Steve Martini hits a home run in a big way with Critical Mass, his new legal and political thriller, which takes on an international conspiracy and a nuclear arsenal. With his legal thrillers such as Undue Influence and The List climbing the bestseller lists, Martini rarely if ever misses the mark. One of the hallmarks of his novels is how world issues impact the individual (usually a lawyer), and in Martini's world, lawyers are always seeking some kind of escape from the injustices of life. Martini is such a master storyteller that he manages to make the universal personal. Critical Mass is the engaging story of one woman's struggle to come to terms with the vagaries of law and justice.
Martini throws us into a mystery in the opening of Critical Mass. A father and son are piloting a boat in the treacherous Pacific at the border of international waterways. As they fight the elements just to survive, a Russian ship looks like it's about to plow right into them when the big waves hit. Instead the Russian ship goes down, and what pops up onto the deck of the American boat may be something deadly. After this tantalizing tease, we get to the meat of the tale.
Attorney Jocelyn "Joss" Cole has moved to a lovely but isolated spot among the San Juan Islands off the coast of Washington in order to escape the bustle and nastiness of Los Angeles. She is barely making ends meet with her small-time and slow-paying local clients when a man walks into her office and literally changes her life. Dean Belden is both handsome and rich,butfor the nearly broke Joss it's the rich part that counts. He hires her to represent his interests locally as he sets up a branch of his electronics company on the island of Friday Harbor. Not only will Joss get a healthy retainer for her services but her hourly charges triple for this new client. He is a bit of a mystery man, and when he calls her, worried about a subpoena, Joss wonders if Belden is packing more than circuits in his operation. But on some level, she's falling for Belden, and when he picks her up in his private plane, she knows that he's the stuff of romance fiction and too good to be true.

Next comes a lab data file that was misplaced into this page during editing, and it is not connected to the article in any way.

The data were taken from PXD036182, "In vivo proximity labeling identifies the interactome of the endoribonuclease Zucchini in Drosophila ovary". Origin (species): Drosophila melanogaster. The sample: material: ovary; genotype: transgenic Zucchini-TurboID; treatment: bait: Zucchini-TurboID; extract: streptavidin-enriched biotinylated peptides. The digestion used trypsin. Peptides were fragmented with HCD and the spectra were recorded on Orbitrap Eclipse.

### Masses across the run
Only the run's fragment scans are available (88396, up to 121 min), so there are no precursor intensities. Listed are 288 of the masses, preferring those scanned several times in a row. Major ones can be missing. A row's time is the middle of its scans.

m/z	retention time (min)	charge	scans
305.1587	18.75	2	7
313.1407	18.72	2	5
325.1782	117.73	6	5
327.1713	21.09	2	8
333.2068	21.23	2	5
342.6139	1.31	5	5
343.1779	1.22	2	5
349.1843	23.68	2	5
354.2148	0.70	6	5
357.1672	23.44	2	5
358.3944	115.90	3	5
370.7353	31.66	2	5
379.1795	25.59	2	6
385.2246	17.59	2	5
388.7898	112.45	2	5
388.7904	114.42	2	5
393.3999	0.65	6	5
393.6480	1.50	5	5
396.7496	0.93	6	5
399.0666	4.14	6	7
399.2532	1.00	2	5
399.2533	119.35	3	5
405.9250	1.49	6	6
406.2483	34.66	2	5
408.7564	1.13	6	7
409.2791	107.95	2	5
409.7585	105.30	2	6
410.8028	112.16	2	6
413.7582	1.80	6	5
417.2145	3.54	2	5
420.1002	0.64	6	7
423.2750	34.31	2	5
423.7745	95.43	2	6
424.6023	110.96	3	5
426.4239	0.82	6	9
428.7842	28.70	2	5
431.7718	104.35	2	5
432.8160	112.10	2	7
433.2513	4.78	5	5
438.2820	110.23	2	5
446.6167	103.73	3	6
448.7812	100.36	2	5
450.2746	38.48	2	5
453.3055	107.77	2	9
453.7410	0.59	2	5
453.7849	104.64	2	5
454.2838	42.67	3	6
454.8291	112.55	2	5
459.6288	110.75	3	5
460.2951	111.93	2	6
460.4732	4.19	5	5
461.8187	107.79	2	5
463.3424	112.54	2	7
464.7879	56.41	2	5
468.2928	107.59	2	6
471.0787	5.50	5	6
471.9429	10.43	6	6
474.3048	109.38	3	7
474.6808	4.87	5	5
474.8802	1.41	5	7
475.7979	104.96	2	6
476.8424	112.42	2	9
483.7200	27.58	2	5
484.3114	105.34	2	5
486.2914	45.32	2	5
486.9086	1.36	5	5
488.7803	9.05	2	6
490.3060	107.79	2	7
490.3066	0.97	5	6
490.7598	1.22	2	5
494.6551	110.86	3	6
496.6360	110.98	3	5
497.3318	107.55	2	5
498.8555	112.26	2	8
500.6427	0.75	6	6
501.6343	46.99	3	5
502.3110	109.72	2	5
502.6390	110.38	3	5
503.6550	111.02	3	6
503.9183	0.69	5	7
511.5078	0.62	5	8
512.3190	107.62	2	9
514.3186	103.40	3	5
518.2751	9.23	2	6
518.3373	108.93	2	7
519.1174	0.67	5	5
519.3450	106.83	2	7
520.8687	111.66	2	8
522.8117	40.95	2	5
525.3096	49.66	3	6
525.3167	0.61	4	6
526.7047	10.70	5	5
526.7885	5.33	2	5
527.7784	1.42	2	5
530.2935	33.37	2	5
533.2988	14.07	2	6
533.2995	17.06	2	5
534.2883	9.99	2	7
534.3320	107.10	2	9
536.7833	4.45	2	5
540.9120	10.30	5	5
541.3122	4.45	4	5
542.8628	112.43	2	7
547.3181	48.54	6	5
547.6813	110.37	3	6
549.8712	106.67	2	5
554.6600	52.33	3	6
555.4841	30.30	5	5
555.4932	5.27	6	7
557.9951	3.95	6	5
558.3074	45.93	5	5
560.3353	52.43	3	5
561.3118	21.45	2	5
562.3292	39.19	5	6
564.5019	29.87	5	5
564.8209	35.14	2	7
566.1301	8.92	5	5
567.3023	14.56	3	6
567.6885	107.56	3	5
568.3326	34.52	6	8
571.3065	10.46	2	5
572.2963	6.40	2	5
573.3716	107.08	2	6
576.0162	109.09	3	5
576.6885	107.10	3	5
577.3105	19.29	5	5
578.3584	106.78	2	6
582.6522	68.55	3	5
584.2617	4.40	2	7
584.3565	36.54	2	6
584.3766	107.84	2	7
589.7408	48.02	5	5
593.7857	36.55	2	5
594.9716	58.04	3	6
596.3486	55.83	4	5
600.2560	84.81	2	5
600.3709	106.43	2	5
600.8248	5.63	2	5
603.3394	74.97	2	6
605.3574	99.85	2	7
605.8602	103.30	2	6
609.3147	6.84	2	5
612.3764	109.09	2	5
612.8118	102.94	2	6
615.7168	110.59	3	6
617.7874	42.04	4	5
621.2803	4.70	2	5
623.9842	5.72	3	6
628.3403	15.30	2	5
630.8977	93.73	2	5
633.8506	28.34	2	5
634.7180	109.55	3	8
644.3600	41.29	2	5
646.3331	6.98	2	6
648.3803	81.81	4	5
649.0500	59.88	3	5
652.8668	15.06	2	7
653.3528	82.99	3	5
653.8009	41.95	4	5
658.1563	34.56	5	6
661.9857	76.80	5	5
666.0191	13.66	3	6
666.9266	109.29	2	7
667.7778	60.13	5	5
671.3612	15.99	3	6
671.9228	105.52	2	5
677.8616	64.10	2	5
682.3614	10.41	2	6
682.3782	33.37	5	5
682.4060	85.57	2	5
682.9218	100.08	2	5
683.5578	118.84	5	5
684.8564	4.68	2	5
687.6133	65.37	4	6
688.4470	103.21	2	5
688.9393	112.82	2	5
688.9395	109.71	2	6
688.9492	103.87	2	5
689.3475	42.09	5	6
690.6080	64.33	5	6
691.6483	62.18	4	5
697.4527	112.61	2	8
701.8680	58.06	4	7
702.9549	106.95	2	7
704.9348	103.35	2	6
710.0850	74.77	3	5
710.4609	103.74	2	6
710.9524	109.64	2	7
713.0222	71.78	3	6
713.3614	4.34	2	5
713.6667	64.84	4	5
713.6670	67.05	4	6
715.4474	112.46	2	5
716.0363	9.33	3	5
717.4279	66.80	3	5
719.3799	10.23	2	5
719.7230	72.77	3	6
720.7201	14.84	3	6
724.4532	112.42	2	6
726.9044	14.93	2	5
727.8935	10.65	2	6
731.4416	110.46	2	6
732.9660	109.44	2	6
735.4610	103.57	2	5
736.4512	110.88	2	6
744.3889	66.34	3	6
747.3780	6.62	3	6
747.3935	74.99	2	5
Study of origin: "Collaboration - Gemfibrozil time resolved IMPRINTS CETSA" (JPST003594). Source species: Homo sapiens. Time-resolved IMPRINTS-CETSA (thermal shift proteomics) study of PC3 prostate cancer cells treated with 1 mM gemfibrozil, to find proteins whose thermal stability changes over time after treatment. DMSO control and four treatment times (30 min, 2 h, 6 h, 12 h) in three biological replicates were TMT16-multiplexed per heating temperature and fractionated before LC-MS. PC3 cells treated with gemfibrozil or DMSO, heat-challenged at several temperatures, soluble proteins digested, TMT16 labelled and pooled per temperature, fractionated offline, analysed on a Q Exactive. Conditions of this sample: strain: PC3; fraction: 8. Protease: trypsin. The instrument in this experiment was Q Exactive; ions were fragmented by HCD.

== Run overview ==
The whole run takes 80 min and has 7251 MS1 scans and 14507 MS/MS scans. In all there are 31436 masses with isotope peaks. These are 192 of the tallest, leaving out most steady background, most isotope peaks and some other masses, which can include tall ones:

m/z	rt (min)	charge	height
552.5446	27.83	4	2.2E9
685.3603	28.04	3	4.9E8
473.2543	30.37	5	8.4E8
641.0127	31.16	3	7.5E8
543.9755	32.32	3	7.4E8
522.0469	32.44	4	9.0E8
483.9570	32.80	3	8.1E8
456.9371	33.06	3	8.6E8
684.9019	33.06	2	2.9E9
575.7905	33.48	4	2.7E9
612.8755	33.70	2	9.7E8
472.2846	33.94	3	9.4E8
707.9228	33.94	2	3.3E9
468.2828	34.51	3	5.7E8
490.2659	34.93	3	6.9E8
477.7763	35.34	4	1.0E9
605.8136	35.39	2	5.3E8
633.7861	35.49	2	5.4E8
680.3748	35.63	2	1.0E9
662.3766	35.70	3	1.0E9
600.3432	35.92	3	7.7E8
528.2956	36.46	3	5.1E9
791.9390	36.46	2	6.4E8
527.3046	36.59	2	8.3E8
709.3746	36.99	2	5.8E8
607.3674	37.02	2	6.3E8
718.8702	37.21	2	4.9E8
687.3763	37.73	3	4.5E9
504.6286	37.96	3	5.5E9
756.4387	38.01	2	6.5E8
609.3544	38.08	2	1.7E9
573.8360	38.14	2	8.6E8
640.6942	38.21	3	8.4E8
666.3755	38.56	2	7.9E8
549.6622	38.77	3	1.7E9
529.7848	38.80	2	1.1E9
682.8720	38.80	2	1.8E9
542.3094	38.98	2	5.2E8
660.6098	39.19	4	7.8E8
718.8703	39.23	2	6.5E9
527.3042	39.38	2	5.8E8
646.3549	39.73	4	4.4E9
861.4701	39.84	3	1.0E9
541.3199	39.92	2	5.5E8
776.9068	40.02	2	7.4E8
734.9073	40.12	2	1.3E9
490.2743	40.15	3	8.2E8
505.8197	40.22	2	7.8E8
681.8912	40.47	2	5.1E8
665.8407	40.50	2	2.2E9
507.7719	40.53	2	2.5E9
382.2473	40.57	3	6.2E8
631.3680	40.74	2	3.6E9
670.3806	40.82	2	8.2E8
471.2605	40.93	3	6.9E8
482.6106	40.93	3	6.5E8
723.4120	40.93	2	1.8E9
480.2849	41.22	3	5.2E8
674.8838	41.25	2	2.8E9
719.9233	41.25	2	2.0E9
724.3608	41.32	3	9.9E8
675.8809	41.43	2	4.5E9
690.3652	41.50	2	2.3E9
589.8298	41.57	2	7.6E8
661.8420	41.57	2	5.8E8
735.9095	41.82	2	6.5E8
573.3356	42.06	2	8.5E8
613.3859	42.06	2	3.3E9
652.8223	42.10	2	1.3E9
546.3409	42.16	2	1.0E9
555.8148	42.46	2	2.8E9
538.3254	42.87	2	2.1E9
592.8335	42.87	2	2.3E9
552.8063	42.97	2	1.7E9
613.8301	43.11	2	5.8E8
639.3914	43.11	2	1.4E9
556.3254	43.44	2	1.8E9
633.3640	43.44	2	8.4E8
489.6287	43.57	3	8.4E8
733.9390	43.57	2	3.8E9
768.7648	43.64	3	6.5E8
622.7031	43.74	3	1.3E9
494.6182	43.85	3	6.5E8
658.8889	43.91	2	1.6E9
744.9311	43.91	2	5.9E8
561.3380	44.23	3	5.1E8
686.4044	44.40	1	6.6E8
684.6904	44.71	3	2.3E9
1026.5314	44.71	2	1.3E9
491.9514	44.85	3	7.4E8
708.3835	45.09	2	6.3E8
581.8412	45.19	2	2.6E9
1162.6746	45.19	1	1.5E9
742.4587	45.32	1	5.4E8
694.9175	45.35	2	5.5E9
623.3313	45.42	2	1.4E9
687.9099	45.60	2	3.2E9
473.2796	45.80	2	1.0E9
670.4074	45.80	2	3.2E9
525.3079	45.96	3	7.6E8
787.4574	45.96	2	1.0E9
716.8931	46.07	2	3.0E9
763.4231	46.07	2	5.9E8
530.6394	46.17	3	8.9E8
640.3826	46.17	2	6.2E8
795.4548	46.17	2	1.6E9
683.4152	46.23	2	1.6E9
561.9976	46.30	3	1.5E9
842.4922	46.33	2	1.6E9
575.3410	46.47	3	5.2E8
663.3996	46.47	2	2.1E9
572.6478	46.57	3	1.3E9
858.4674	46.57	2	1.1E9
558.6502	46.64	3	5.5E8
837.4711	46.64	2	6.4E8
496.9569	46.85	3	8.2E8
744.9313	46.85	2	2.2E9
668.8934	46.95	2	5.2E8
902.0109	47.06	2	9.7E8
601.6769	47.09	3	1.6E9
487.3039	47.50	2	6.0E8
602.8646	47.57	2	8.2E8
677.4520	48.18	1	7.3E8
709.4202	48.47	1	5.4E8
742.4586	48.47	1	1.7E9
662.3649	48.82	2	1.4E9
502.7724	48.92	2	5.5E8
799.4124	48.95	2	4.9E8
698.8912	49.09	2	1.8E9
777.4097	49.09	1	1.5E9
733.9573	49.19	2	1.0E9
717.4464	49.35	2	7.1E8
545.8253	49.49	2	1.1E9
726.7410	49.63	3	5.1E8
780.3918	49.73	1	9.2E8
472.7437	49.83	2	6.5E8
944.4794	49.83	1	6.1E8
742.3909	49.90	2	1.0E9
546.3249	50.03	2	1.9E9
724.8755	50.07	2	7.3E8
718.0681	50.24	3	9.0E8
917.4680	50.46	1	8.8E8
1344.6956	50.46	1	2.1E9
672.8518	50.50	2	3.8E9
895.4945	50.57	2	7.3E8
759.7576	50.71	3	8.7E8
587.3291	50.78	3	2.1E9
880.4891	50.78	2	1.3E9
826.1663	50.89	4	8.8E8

But other storms are brewing on the horizon. Gideon Van Ry, a Dutchman who is the inspector for an international antiterrorist group, discovers a discrepancy in some journals about nuclear materials, so he jets to the source of the problem, a warehouse in Sverdlovsk that handles weapons storage for the new Russia. It turns out that, in all the black-marketeering of post-Soviet times, one minor official has been selling the evil stuff to someone and it just might be a bizarre underground militia bent on anarchy in the U.S. Flashing back to the States, the curveball hits us as we meet various characters harboring both real and imagined gripes with the government at home, and gradually the threads of Martini's narrative weave together in one twisting and turning tapestry of high-stakes thrills. As Joss gets closer to the secrets that haunt Dean Belden, and as Gideon tracks those who wish to destroy America, Critical Mass reaches, well...critical mass.
This is one of those hot novels that brings the world into the main character's backyard, and Joss Cole is up for the fight. She's the real hero of this novel, despite the heroics and sacrifices of those around her; I'd compare her favorably with Clarice Starling in Thomas Harris's Silence of the Lambs, although Joss definitely is chasing down not psycho killers but the sanest of men with the insanest of plans. Great fun and tense reading, Critical Mass is Martini at his best. Highly recommended.
Douglas Clegg is the author of numerous horror and suspense novels, including The Halloween Man and Bad Karma, written under his pseudonym Andrew Harper. His recent Bram Stoker-nominated short story "I Am Infinite, I Contain Multitudes" can be found in the anthology The Year's Best Fantasy and Horror: Volume 11.